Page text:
For a quick, simple, and economical dish, you can not beat this common northern Chinese pairing of slippery cool eggplant and rich sesame sauce. It is especially good in summertime, when eggplants are plentiful and the urge to cook and chew is at low ebb.
Pull off the leaves, then wash the eggplant and prick in several spots with the tines of a fork to release steam during baking. Bake in a heatproof dish in a
Remove from the oven, then immediately cut off the stem ends and slit the eggplant in half lengthwise to release the steam. Cut large eggplant lengthwise once or twice again, to yield long wedges about 1 inch wide. Chill cut side up, uncovered to allow the heat to escape, in the refrigerator until cold. Once cool, proceed to assemble the dish or seal the eggplant airtight and refrigerate up to 2 days.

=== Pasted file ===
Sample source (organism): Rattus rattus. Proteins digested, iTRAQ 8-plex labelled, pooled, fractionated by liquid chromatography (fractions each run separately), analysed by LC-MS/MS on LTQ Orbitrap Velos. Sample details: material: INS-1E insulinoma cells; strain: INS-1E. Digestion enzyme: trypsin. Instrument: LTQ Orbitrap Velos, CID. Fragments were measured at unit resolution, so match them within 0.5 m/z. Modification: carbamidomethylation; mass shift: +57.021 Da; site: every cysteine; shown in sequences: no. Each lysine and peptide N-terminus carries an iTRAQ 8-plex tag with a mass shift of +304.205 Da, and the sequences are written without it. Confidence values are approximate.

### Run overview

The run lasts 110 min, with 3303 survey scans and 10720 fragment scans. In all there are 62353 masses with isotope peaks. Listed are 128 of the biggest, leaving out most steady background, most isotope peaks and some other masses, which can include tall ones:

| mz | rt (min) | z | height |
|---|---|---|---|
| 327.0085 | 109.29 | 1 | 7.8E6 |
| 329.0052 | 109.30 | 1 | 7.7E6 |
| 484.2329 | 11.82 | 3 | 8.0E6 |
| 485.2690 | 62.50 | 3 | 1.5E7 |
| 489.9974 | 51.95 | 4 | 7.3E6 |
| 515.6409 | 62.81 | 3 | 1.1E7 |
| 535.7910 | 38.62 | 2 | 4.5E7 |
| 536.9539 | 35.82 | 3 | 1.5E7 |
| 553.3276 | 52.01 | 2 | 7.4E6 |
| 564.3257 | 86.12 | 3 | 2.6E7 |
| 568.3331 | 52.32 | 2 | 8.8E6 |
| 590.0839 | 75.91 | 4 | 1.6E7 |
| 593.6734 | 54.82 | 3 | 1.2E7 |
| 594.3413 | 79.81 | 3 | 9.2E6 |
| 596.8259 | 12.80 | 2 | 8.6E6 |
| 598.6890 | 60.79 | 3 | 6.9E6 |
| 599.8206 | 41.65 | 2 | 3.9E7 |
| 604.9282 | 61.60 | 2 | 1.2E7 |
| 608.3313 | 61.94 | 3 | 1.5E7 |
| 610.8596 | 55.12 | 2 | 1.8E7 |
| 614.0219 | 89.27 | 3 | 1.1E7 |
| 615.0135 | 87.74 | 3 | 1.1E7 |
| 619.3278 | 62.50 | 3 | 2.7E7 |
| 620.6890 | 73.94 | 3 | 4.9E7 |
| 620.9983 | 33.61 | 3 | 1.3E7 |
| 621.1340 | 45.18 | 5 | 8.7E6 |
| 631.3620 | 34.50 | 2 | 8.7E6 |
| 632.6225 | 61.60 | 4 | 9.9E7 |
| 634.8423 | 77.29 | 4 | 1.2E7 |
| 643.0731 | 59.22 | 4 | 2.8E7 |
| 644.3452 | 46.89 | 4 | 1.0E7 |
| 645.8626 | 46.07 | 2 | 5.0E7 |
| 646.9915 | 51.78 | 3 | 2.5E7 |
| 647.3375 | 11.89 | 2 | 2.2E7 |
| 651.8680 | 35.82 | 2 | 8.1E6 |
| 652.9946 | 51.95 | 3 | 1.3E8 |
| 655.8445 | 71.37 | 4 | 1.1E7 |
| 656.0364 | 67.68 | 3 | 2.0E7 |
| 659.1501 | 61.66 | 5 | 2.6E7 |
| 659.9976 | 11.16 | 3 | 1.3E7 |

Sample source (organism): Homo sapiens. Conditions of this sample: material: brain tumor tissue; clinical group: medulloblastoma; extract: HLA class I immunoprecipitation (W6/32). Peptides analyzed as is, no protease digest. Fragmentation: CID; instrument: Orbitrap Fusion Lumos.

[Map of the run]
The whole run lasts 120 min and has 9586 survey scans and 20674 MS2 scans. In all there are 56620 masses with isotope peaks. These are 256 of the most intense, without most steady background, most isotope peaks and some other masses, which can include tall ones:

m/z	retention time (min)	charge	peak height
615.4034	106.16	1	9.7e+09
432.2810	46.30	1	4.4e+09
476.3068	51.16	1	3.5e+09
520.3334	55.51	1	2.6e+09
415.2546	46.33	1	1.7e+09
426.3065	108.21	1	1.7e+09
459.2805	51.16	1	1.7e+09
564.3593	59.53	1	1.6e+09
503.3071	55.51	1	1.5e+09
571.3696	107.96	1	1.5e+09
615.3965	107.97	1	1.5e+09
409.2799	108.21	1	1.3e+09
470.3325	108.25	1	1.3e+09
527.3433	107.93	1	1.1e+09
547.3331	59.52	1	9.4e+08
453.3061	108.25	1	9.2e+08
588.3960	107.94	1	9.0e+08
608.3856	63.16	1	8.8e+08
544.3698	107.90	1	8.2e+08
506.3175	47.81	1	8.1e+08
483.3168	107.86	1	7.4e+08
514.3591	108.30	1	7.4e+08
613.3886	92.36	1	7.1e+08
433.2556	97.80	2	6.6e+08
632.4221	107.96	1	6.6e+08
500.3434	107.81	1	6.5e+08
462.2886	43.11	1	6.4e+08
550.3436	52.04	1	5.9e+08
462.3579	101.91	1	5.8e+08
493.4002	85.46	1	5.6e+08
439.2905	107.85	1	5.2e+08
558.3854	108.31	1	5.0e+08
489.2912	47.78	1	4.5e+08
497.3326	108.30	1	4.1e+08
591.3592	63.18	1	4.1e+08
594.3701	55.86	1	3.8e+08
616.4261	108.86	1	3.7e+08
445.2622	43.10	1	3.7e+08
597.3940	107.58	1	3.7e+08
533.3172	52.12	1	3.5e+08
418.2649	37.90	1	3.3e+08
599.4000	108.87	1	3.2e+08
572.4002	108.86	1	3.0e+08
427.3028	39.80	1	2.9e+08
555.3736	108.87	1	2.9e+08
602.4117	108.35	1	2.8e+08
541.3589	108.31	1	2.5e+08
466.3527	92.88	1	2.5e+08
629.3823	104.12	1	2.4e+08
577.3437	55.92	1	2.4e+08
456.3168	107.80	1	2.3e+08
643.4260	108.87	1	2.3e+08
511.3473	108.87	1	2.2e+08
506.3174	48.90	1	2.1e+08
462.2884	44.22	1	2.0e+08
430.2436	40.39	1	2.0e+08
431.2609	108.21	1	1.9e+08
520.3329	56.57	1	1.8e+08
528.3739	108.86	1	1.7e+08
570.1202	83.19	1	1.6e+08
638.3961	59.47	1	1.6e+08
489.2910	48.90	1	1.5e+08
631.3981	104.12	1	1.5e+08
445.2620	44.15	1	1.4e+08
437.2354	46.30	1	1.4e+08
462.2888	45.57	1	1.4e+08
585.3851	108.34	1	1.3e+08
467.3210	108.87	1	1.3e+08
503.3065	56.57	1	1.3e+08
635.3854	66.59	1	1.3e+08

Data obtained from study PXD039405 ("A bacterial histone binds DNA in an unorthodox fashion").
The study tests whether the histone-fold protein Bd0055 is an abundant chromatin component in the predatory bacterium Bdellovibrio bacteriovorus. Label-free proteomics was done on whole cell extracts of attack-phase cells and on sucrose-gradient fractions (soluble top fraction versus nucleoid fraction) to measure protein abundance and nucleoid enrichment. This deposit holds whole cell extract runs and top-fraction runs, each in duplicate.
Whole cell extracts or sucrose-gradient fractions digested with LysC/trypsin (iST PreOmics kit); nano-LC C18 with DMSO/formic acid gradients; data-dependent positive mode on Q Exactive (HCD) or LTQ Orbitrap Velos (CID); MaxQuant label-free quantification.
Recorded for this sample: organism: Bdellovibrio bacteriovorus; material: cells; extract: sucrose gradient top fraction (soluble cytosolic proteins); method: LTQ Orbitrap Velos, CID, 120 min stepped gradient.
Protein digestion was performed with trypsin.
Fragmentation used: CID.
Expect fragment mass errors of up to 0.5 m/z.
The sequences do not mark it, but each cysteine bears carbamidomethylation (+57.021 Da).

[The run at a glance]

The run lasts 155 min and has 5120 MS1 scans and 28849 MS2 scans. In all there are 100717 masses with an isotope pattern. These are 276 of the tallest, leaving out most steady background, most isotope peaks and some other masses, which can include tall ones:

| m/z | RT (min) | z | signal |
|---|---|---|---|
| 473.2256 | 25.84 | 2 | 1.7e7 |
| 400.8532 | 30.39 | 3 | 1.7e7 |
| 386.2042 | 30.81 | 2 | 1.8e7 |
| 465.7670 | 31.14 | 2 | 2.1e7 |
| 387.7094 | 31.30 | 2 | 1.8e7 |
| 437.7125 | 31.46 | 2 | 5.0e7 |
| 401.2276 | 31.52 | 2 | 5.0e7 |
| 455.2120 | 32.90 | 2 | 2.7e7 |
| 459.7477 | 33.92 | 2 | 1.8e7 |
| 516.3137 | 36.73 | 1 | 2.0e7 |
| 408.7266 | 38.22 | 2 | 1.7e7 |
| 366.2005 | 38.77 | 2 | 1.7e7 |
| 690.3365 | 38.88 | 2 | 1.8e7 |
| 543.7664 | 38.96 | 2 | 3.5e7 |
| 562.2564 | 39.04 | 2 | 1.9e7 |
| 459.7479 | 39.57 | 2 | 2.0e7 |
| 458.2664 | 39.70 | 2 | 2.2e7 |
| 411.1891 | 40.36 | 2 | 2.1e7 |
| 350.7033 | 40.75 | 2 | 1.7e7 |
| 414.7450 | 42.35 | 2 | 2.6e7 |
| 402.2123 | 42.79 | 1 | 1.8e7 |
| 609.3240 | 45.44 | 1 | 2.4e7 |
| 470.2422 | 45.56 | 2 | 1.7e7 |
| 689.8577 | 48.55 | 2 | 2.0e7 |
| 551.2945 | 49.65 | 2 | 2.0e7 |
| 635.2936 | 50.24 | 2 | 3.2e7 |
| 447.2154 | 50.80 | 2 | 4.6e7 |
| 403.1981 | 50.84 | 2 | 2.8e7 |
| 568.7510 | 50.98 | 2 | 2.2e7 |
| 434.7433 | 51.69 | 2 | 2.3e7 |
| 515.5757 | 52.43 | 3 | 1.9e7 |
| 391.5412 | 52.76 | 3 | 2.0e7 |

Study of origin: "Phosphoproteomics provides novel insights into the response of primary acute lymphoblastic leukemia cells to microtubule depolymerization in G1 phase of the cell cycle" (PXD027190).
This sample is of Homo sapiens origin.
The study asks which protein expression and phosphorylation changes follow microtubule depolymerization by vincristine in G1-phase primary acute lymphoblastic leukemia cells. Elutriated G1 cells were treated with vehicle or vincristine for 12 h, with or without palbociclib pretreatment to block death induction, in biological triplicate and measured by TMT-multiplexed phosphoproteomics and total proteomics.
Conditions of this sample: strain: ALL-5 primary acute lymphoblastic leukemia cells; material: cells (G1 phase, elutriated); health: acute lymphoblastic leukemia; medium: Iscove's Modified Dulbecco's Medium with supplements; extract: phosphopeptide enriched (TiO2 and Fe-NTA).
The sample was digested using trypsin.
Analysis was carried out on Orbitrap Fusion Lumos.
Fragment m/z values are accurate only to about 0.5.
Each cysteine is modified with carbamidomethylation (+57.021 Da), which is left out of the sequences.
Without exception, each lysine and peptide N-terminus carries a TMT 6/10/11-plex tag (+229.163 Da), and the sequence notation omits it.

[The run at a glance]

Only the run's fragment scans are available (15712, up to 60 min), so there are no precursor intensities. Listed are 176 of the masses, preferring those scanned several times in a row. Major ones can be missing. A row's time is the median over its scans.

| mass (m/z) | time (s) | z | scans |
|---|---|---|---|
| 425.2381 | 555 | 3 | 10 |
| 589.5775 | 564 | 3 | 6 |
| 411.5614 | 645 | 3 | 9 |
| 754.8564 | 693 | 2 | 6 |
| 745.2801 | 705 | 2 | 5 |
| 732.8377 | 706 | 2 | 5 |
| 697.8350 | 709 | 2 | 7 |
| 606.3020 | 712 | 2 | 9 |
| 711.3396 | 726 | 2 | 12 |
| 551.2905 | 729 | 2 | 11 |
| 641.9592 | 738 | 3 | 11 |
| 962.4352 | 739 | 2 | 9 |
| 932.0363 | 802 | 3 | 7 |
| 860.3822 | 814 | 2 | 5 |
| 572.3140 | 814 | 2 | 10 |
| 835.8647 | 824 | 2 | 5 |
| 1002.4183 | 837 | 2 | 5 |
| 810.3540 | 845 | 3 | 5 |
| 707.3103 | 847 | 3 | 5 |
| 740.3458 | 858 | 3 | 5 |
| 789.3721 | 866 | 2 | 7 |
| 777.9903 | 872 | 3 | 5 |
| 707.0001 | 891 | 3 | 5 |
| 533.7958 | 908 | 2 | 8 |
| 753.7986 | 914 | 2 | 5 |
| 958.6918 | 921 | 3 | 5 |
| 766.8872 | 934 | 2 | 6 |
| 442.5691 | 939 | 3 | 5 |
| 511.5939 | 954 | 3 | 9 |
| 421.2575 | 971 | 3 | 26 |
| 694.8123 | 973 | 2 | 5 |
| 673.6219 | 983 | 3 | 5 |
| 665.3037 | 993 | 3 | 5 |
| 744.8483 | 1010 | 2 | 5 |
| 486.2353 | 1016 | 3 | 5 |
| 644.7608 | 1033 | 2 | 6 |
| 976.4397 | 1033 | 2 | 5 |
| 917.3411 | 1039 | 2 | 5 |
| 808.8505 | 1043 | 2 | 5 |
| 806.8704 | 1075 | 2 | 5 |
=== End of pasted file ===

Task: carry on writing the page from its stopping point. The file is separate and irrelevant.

Peel Western eggplant entirely. Remove most of the peel from Asian eggplant, leaving on a bit for color if it clings.
For a chunky or shredded dish, cut the eggplant into ¾ inch cubes or shred by hand or with a sharp knife into long, thin strips. Place in a shallow bowl, top with a thick ribbon of sesame sauce, then garnish with the coriander or celery leaves to taste. Serve immediately after saucing and toss at the table. Have a bowl of sauce available for those who will want more.
To purée, cut the eggplant into chunks and add to the work bowl of a food processor fitted with the steel knife. Process until coarsely chopped, add the sauce, then process until nubbly or completely smooth, as desired. Taste, and add more sauce if the flavor of the eggplant requires it. Mound in a serving bowl and garnish with the chopped coriander or celery leaves just before serving. Serve immediately or, for fuller flavor, seal airtight and refrigerate 1–2 days. Serve at room temperature or slightly chilled, alone, with unsalted crackers, or with wedges of Pan-Fried Scallion Bread or toasted pita bread.
Leftovers keep several days, sealed and refrigerated.
© 1982 Barbara Tropp estate. All rights reserved.